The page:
Friday, November 25, 2011

Family Dollar Stores Earnings Cheat Sheet: Third Straight Quarter of Rising Profit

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Buy And Hold Isn’t Dead, Just Misunderstood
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Every once in a while, a bunch of doomsayers pop up proclaiming the demise of buy and hold. This tends to happen more often during times of heavy volatility and uncertainty in the market, such as over the past few months. Some of these folks like to follow up with testaments to the superiority of whizbang new investment strategies, with names like “buy and watch” or “buy and monitor.” The problem isn’t that they’re wrong – on the contrary, they’re absolutely right. The problem is that the concept of “buy and hold” that they’re attacking is nothing more than a strawman. It’s easy to win when you’re dueling a scarecrow, because straw doesn’t fight back.

Let’s look at some articles here on SA that have been published recently: Investors Should Not Be Complacent About Dividend Champions, by James Kostohryz, and Why Picking A Stock To Hold Forever Is Folly: The Apple/Cisco Case, by Roger Nusbaum. First, let me say that Mr. Kostohryz and Mr. Nusbaum are both excellent writers who provide many articles of value to the investment community. I read both of them regularly and will continue to do so. However, both of the articles cited above pick on a premise that was never true to begin with: that the buy-and-hold investment style encourages investors to hang on to their stocks ad infinitum after they’ve bought them, without paying any attention to how the underlying businesses are doing.

The first and most important rule of buy-and-hold is to know your investments. That includes knowing when to get out. It’s very possible for traditional buy-and-hold investors who follow the school of long-term value investing to dump a stock one quarter after they purchased it. Their investment thesis may have been wrong. The fundamentals of the company may have changed. Unforeseen challenges to the business may have materialized. Such an action doesn’t diminish the validity of their strategy.

The “hold” of buy-and-hold refers to intent, not a guaranteed outcome. In this way, buy-and-hold investing is kind of like marriage. When we marry, most of us intend and hope to stay hitched for good. When long term investors buy a stock, we hope that the company will continue to grow and remain competitive forever. We select the partner/companies that have the best chance of making that hope a reality.

Of course, a lot of the time it doesn’t turn out that way. When you find out that the person you married is not who you thought they were, sometimes the best thing to do is to walk away. When you find out that the business you bought is no longer as strong a competitor as it once was, it may be time to cash in your chips and move to another table.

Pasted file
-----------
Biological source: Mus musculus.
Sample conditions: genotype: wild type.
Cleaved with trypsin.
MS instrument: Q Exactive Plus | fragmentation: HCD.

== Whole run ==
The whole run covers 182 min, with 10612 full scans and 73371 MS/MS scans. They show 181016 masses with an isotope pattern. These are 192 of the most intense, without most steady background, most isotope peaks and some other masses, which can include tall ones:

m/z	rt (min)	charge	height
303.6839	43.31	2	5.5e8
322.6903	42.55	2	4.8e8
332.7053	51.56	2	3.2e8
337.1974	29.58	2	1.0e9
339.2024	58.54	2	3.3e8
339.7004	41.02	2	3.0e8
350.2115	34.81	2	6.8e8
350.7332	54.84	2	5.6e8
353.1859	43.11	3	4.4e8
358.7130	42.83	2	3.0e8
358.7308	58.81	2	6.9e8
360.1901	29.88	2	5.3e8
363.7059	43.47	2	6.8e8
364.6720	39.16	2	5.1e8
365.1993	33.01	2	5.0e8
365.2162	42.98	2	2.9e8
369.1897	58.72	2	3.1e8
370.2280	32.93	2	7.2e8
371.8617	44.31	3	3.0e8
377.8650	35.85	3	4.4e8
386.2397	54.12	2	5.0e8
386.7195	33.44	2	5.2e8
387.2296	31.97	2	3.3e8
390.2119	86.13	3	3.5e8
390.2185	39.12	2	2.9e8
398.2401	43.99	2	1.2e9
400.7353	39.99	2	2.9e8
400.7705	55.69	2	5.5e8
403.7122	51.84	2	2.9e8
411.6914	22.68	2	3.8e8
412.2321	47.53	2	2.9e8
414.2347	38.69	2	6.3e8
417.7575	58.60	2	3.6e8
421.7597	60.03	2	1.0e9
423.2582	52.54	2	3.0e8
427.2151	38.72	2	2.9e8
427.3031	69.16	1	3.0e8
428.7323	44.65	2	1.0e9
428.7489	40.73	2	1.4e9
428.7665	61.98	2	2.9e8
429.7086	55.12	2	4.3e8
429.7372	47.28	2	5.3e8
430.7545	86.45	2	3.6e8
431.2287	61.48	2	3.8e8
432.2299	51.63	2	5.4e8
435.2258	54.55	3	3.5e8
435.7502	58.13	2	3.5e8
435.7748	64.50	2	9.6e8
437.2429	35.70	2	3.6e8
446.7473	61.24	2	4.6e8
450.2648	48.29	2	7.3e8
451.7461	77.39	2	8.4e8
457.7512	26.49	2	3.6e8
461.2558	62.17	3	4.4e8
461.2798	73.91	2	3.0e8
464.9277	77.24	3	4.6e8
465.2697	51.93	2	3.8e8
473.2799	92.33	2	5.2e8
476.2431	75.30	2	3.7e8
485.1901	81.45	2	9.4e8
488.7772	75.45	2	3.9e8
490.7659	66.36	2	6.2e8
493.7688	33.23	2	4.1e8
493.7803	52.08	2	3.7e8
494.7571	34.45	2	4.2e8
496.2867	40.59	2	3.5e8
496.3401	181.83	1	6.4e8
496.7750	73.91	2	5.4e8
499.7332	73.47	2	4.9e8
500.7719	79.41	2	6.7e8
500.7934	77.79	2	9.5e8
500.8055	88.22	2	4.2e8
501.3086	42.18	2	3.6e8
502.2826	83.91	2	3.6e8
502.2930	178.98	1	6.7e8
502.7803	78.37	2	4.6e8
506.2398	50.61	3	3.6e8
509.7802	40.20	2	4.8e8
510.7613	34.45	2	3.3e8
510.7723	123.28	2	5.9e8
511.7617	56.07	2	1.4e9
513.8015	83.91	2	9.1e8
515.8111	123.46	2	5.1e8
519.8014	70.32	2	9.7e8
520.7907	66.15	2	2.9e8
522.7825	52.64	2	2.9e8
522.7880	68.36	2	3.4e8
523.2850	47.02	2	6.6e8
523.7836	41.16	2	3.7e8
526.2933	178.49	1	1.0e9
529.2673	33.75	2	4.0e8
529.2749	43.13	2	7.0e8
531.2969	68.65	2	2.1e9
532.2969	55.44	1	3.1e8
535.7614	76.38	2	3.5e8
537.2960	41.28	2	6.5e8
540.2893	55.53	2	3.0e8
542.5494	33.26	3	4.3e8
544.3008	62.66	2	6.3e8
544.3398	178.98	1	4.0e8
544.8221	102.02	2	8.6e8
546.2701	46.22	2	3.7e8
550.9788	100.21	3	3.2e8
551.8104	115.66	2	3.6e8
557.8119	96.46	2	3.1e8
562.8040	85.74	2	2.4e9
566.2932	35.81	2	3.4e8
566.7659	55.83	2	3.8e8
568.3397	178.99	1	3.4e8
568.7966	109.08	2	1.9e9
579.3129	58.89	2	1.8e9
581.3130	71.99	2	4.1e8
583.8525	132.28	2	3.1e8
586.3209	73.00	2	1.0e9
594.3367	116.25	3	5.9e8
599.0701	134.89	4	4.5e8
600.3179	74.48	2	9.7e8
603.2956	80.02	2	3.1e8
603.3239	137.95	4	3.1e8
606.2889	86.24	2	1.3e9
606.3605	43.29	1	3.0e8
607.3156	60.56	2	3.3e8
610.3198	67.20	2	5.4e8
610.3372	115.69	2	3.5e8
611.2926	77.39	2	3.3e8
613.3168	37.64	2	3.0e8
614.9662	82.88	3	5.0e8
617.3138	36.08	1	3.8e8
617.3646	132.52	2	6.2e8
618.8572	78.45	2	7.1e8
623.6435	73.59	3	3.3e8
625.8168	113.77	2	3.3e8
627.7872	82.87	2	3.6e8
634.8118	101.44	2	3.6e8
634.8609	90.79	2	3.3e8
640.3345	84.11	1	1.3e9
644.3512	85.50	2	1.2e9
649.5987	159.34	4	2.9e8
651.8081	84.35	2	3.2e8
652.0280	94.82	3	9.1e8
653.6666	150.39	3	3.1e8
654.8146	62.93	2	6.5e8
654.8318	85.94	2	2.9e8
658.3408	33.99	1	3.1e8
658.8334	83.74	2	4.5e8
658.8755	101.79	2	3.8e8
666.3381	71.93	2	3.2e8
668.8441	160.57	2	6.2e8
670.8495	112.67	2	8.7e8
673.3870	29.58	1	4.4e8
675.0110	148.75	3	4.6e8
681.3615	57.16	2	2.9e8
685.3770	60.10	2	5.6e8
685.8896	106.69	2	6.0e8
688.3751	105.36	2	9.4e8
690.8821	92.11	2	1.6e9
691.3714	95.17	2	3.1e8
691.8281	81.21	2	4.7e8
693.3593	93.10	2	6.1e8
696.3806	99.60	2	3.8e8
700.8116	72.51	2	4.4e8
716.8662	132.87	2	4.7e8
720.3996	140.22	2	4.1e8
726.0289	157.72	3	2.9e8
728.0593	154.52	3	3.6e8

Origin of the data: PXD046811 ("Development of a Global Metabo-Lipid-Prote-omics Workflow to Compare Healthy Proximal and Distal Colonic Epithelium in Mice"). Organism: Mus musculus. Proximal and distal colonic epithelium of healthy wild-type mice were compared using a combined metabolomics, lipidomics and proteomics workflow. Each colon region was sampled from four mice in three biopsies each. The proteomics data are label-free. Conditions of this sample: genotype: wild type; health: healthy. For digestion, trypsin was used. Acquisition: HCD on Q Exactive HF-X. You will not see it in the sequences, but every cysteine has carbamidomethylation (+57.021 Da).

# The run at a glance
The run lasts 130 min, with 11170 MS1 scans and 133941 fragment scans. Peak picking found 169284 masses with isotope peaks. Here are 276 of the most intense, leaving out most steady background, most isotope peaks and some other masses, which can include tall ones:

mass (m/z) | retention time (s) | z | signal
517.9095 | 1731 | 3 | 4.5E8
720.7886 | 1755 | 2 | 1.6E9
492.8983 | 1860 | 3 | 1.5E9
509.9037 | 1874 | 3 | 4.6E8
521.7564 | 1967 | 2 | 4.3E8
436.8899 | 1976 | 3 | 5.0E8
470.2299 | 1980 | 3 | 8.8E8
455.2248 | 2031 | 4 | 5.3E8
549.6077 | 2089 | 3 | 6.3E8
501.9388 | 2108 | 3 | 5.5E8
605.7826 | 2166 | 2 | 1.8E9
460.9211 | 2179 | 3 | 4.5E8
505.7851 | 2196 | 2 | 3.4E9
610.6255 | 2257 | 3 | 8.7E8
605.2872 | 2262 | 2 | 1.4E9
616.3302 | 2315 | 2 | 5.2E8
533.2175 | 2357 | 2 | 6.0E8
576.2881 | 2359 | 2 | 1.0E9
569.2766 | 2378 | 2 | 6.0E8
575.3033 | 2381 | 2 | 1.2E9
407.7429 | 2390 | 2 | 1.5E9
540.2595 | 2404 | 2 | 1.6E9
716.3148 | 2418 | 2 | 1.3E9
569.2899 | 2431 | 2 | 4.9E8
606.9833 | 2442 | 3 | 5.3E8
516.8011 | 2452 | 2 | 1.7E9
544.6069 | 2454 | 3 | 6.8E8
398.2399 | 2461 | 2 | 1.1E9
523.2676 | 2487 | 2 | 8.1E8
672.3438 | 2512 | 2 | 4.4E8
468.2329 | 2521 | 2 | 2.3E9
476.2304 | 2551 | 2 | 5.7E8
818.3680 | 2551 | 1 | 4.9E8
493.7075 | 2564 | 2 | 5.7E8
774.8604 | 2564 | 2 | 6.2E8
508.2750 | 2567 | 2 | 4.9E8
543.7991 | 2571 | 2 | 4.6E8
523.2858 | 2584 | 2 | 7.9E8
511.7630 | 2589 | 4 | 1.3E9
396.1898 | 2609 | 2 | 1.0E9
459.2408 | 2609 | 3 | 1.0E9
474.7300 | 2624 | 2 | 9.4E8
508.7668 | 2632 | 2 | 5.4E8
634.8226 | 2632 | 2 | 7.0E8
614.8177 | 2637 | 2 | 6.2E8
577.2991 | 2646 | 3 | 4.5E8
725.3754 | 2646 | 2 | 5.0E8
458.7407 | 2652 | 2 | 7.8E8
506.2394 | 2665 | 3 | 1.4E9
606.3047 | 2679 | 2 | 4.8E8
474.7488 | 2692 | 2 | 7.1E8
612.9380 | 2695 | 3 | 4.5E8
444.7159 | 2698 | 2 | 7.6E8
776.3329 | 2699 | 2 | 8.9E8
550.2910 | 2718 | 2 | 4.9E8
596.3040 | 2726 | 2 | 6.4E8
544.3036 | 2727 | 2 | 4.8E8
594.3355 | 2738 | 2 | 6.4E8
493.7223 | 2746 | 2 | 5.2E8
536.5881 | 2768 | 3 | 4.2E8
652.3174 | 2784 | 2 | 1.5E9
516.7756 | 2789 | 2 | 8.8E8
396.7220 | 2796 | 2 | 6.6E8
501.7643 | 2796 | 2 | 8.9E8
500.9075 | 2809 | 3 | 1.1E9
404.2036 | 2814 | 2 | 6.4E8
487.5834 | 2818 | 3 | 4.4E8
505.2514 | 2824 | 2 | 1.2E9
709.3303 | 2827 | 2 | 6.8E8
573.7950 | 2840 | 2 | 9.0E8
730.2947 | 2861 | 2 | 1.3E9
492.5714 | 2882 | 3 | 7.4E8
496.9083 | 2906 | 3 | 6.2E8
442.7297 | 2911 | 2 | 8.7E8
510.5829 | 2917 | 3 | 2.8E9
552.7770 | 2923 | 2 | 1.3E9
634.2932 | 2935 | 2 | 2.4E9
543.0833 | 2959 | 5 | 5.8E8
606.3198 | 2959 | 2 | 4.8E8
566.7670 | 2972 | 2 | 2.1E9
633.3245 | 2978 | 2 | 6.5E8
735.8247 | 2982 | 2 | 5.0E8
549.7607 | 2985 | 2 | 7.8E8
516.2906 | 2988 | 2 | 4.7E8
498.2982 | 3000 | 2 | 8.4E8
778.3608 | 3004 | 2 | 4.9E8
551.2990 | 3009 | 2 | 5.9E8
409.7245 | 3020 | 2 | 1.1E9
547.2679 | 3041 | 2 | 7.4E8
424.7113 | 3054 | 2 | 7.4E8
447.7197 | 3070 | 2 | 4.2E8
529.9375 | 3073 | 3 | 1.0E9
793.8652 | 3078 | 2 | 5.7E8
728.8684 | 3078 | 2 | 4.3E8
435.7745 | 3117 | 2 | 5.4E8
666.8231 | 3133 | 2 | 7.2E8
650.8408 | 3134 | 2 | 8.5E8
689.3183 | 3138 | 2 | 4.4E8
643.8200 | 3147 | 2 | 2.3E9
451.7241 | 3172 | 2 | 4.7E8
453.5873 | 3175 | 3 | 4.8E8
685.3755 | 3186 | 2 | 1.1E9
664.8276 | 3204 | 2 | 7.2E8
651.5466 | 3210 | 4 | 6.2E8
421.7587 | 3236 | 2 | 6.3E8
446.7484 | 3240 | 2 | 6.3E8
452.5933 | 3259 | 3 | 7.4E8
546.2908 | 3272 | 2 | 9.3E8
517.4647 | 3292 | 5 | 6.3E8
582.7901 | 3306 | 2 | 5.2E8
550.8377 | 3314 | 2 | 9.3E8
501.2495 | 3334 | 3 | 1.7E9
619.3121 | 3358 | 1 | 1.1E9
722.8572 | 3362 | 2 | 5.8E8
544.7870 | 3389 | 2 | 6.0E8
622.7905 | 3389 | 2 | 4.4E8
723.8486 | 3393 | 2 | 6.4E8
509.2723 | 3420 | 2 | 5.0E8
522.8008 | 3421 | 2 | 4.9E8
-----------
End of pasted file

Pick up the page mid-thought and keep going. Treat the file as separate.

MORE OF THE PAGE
A character in a great movie once said, “On a long enough timeline, the life expectancy of everyone drops to zero.” The same is true of businesses. Of the original Dow stocks, only General Electric (GE) remains, and the financial crisis was a pretty close call for GE. Competitive destruction is one of the ugliest, but most fundamental forces of free market capitalism. It doesn’t matter how good you are, eventually someone better is going to come along to pick a fight with you, and then it’s game over. Nothing immunizes a company from the omnipresent threat of competitive destruction. Not a fat dividend, not a wide moat, not a fortress balance sheet. Eventually, all companies must die.

Buy-and-hold investors understand this, which is why the first principle of buy-and-hold is what it is. The more intimately familiar you are with a company’s operations, prospects, and financial health, the more likely it is that you’ll recognize when it’s time to take your money off the table. No one who actively practices buy-and-hold investing is under the delusion that they must hold on to their stocks forever no matter what happens. Some investors do a portfolio check-up more often than others, but the only investment vehicles that you can just dump money into and then forget about are index funds.

The only reason this is true is because index funds aren’t really completely passive. Every stock in an index was added there by a person, and stocks get removed when they no longer fit the profile of the index. When you buy an index ETF like the SPDR S&P 500 (SPY) or the iShares MSCI EAFE (EFA), you’re not holding on to your investments forever either, because the indexes get reshuffled every so often: new companies get added in, faltering companies get taken out. Index investors can afford to be less vigilant because they have the company behind the index acting as their portfolio manager. Investors who choose to pick their own stocks benefit from no such proxy.

If you’re not the kind of investor who has the time to stay on top of his portfolio 24/7, there are a lot of companies out there that operate under safeguards that make it less necessary to keep tabs on them all the time. Alcoa (AA) plies its trade in a capital intensive industry that poses formidable barriers to entry. Cisco (CSCO) has a huge war chest stuffed with cash, which helps to buffer against economic assault (though a technology stock is never really a safe investment no matter its balance sheet). Ford (F) benefits from great leadership that steered it through a market downturn that swallowed up most of its competitors. The more capable your managers are, the less risk you assume with a hands off approach to ownership. Finally, Intel (INTC) offers an unrivaled dividend yield compared to its industry peers that continues to grow, which means that by the time cracks begin to appear in the company’s foundation, investors may have already made their money back and more through dividends alone.